How much more it would be clear to all sides today that a continuation of the confrontation, including the threat of nuclear extinction of the entire human species, will leave nobody as a winner.
Such a new Treaty of Westphalia must be based on principles which are in cohesion with natural law and the lawfulness of the physical universe. It must reflect the beauty of the human species, which is the only known—so far—endowed with creative reason, which separates us from all animals and other forms of life. Naturally, like the original Treaty of Westphalia, it will have to deal with all specific topics, such as the Minsk II Agreements and other territorial disputes; but also the great challenges of our time, such as a world health [delivery] system to combat pandemics; solving the world famine of Biblical dimensions that [World Food Program Executive Director] David Beasley is talking about; poverty alleviation worldwide; and other questions of the common good of all of mankind.
The immediate task ahead is to organize the cooperation of all countries with projects of the Belt and Road Initiative, which are already laid out in a much more comprehensive way in the report we published in 2014, The New Silk Road Becomes the World Land-Bridge, which is a comprehensive plan for the development and integration of all continents of the planet.
It must deal with the immediate danger of a systemic collapse of a systemic collapse of the trans-Atlantic financial system, for which the Four Laws designed by Lyndon LaRouche many years ago are the available remedy. And it must define those areas of indispensable international cooperation, such as the fastest-possible realization of a new economic platform based on thermonuclear fusion energy, to achieve energy and raw materials security for all nations. It must define peaceful cooperation in space research, space travel, and space colonization.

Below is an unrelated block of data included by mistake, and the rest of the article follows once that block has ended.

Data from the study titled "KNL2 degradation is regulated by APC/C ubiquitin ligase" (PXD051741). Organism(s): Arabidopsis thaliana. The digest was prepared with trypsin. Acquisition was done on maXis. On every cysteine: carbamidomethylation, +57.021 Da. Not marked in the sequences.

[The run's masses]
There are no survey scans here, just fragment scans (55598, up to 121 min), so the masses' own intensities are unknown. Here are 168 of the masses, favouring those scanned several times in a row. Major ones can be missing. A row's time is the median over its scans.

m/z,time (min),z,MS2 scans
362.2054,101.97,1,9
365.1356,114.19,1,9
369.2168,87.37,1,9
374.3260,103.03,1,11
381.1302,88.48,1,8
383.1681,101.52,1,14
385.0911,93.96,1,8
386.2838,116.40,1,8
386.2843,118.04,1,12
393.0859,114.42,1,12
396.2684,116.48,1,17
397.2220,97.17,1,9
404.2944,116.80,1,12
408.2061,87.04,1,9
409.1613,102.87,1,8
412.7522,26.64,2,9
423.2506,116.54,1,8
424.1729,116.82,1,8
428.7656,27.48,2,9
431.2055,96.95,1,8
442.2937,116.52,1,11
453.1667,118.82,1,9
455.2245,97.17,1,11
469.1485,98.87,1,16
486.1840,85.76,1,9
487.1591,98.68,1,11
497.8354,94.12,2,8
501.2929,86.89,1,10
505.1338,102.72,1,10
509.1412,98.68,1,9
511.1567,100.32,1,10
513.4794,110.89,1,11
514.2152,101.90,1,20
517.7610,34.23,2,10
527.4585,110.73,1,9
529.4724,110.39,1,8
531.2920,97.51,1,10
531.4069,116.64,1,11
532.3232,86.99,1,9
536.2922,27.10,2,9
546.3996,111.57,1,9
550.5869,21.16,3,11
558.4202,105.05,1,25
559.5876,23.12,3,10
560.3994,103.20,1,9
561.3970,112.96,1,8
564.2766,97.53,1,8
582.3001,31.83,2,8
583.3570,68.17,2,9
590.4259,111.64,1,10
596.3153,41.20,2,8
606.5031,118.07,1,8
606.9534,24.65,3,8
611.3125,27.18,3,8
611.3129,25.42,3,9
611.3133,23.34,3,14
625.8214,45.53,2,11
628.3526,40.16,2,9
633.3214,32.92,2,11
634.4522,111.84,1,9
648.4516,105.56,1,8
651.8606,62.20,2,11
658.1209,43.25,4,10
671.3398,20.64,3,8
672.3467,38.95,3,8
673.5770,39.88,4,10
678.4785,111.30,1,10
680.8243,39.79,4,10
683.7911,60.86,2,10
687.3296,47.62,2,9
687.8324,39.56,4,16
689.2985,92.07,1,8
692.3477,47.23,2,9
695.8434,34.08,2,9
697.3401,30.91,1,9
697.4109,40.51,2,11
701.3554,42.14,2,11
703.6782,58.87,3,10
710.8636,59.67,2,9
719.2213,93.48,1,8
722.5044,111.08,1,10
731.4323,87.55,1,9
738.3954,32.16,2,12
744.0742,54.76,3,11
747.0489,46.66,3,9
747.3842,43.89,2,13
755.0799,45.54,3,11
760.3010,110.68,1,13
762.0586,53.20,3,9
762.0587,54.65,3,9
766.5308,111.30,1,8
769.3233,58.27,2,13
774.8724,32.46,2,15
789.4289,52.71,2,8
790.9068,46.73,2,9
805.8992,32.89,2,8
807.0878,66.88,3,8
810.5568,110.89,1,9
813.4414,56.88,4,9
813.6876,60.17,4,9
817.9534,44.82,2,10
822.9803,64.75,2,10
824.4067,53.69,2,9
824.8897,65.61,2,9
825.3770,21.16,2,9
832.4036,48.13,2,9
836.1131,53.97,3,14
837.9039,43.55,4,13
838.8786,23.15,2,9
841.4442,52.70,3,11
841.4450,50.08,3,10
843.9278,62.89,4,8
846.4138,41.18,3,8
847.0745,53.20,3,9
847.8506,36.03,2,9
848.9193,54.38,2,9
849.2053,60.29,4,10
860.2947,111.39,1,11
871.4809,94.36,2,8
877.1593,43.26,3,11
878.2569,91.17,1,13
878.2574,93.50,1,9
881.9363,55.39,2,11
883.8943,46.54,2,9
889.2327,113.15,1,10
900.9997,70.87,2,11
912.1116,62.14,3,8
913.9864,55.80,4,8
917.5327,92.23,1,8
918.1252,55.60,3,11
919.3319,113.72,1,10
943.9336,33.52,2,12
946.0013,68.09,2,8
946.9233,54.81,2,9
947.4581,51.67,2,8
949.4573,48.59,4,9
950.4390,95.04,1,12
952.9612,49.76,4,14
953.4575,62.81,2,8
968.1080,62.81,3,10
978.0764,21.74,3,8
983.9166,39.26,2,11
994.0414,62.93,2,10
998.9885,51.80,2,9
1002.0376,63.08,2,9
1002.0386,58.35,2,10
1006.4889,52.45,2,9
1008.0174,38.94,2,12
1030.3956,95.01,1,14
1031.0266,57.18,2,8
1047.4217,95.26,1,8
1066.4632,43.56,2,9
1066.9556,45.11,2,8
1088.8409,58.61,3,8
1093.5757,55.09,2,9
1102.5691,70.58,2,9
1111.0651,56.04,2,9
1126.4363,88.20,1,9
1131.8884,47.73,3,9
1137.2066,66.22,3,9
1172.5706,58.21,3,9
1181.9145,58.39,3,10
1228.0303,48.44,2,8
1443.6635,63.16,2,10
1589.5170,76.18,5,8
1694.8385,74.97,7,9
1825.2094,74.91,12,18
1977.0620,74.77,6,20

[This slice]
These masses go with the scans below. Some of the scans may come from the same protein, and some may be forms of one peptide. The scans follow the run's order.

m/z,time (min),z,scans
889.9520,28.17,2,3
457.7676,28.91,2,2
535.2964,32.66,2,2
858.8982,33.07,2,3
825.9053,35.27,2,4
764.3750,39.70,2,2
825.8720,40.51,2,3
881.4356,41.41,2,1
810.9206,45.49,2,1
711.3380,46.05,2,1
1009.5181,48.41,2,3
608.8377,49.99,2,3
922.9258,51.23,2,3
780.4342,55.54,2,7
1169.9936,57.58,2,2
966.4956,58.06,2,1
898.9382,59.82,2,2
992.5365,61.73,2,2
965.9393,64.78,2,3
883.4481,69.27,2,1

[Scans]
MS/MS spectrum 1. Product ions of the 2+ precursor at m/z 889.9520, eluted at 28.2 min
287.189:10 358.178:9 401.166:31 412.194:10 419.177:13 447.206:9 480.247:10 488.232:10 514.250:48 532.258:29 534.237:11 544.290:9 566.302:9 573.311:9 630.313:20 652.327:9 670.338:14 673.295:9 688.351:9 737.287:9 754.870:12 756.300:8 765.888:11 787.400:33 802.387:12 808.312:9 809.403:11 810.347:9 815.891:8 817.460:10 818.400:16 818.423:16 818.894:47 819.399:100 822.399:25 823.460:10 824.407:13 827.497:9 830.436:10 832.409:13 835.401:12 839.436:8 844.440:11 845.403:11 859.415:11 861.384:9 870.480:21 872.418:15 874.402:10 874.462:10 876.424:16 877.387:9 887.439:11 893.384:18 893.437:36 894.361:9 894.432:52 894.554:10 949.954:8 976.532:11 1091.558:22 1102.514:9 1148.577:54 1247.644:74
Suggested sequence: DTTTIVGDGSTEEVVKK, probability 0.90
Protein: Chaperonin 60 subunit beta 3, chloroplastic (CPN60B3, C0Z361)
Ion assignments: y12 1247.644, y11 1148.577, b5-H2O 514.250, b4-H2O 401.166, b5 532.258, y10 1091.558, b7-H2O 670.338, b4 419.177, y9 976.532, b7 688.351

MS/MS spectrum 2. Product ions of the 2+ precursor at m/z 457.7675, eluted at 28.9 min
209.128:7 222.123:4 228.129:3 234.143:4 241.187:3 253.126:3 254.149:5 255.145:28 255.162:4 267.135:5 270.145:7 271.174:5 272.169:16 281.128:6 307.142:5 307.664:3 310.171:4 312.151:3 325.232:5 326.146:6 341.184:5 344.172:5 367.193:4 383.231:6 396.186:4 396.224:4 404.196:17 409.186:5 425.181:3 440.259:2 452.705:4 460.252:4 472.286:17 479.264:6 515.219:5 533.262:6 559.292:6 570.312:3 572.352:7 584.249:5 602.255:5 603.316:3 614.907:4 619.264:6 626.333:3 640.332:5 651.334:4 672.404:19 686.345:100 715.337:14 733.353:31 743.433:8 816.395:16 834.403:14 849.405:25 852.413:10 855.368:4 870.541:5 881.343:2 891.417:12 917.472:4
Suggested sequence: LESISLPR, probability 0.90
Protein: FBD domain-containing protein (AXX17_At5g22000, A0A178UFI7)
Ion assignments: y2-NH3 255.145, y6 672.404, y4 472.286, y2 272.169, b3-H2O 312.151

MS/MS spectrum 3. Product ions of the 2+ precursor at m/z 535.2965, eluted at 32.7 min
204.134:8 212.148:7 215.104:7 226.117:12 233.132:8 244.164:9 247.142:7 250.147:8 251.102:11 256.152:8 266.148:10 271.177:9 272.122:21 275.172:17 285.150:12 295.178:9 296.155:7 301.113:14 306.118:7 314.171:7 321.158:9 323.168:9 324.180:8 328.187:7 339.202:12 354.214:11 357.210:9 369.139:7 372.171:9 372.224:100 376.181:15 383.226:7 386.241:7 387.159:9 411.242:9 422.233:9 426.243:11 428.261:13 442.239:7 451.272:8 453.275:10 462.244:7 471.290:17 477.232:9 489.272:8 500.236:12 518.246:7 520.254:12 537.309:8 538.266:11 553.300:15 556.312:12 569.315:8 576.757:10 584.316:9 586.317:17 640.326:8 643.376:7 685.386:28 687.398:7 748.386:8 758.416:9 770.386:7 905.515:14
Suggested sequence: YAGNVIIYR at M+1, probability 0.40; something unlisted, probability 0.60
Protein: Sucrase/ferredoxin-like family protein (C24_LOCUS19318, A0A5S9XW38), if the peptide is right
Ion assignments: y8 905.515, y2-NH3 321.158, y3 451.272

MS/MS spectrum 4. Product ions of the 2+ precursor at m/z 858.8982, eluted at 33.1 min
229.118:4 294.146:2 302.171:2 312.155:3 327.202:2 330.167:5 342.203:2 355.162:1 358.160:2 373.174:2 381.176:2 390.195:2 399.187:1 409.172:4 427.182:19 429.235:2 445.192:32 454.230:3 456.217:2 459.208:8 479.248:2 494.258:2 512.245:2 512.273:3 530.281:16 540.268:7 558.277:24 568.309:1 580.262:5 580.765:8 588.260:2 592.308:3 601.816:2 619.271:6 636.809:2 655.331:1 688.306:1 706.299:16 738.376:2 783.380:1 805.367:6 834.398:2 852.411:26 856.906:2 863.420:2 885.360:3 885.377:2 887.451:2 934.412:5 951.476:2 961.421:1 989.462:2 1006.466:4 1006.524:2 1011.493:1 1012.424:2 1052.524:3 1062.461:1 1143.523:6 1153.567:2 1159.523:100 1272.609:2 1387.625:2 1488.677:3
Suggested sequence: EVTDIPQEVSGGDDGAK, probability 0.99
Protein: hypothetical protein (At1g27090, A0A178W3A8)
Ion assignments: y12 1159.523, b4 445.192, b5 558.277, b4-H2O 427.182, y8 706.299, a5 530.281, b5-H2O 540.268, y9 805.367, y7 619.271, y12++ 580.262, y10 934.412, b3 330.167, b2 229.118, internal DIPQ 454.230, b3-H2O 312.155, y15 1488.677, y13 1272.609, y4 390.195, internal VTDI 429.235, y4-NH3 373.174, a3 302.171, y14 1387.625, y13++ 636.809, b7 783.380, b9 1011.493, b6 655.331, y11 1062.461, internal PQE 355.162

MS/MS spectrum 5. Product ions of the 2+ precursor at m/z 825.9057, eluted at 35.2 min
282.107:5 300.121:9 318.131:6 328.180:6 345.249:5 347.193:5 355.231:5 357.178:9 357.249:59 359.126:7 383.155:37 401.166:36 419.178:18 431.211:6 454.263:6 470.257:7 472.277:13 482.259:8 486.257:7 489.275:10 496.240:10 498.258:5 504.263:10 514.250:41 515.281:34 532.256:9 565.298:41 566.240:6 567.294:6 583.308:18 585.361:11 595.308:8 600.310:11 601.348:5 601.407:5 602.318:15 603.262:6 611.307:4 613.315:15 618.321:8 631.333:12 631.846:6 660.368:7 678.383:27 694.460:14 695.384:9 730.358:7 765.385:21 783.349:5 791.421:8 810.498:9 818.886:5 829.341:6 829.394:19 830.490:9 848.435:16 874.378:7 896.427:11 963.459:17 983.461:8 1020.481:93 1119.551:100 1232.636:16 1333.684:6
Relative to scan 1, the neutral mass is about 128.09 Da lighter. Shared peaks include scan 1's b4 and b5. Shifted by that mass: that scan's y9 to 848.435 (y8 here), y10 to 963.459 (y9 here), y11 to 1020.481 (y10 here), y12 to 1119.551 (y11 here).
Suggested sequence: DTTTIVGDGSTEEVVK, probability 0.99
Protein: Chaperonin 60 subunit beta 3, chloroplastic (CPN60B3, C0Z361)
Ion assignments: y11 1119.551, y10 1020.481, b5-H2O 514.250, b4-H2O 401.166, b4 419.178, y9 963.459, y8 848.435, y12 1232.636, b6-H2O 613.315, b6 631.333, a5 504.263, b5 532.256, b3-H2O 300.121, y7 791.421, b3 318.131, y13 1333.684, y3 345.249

We are the creative species, and now is the moment in our history to prove it.
One last point. If one compares the success of the Peace of Westphalia with the utter failure of the  Versailles Treaty—which did not take into account the interest of all participating parties, but was just the prelude to the next world war—then it should be obvious that the principle of sovereignty of all nations, united by a higher goal of one humanity, must be upheld.
So, we should go back to the spirit of the Fall of the Berlin Wall, which could have been a “star hour of humanity” (in German, eine Sternstunde der Menschheit), and the potential of the 2+4 Agreement, which was … a de facto peace treaty for Germany, ending the post-war period and theoretically establishing the German sovereignty. But, as everybody knows, because of the following development described above, that sovereignty never arrived in the minds of the Germans where, contrary to France, where the sovereignists are in a majority, the word “sovereignist” is not even known to the average citizen in Germany. That must be remedied and accomplished as well.
So, let’s transform this extremely dangerous moment into a chance to form a new era of humanity. Let’s create a real “star hour of mankind,” worthy of the immortal species that we are designed to be.
Dennis Small: Thank you Helga, for placing on the table before us today, for this discussion, the broadest possible framework—the necessary framework—for finding a way out for humanity, that is indeed at the edge of the precipice of its possible own extinction. It is in that regard, truly a punctum saliens for mankind.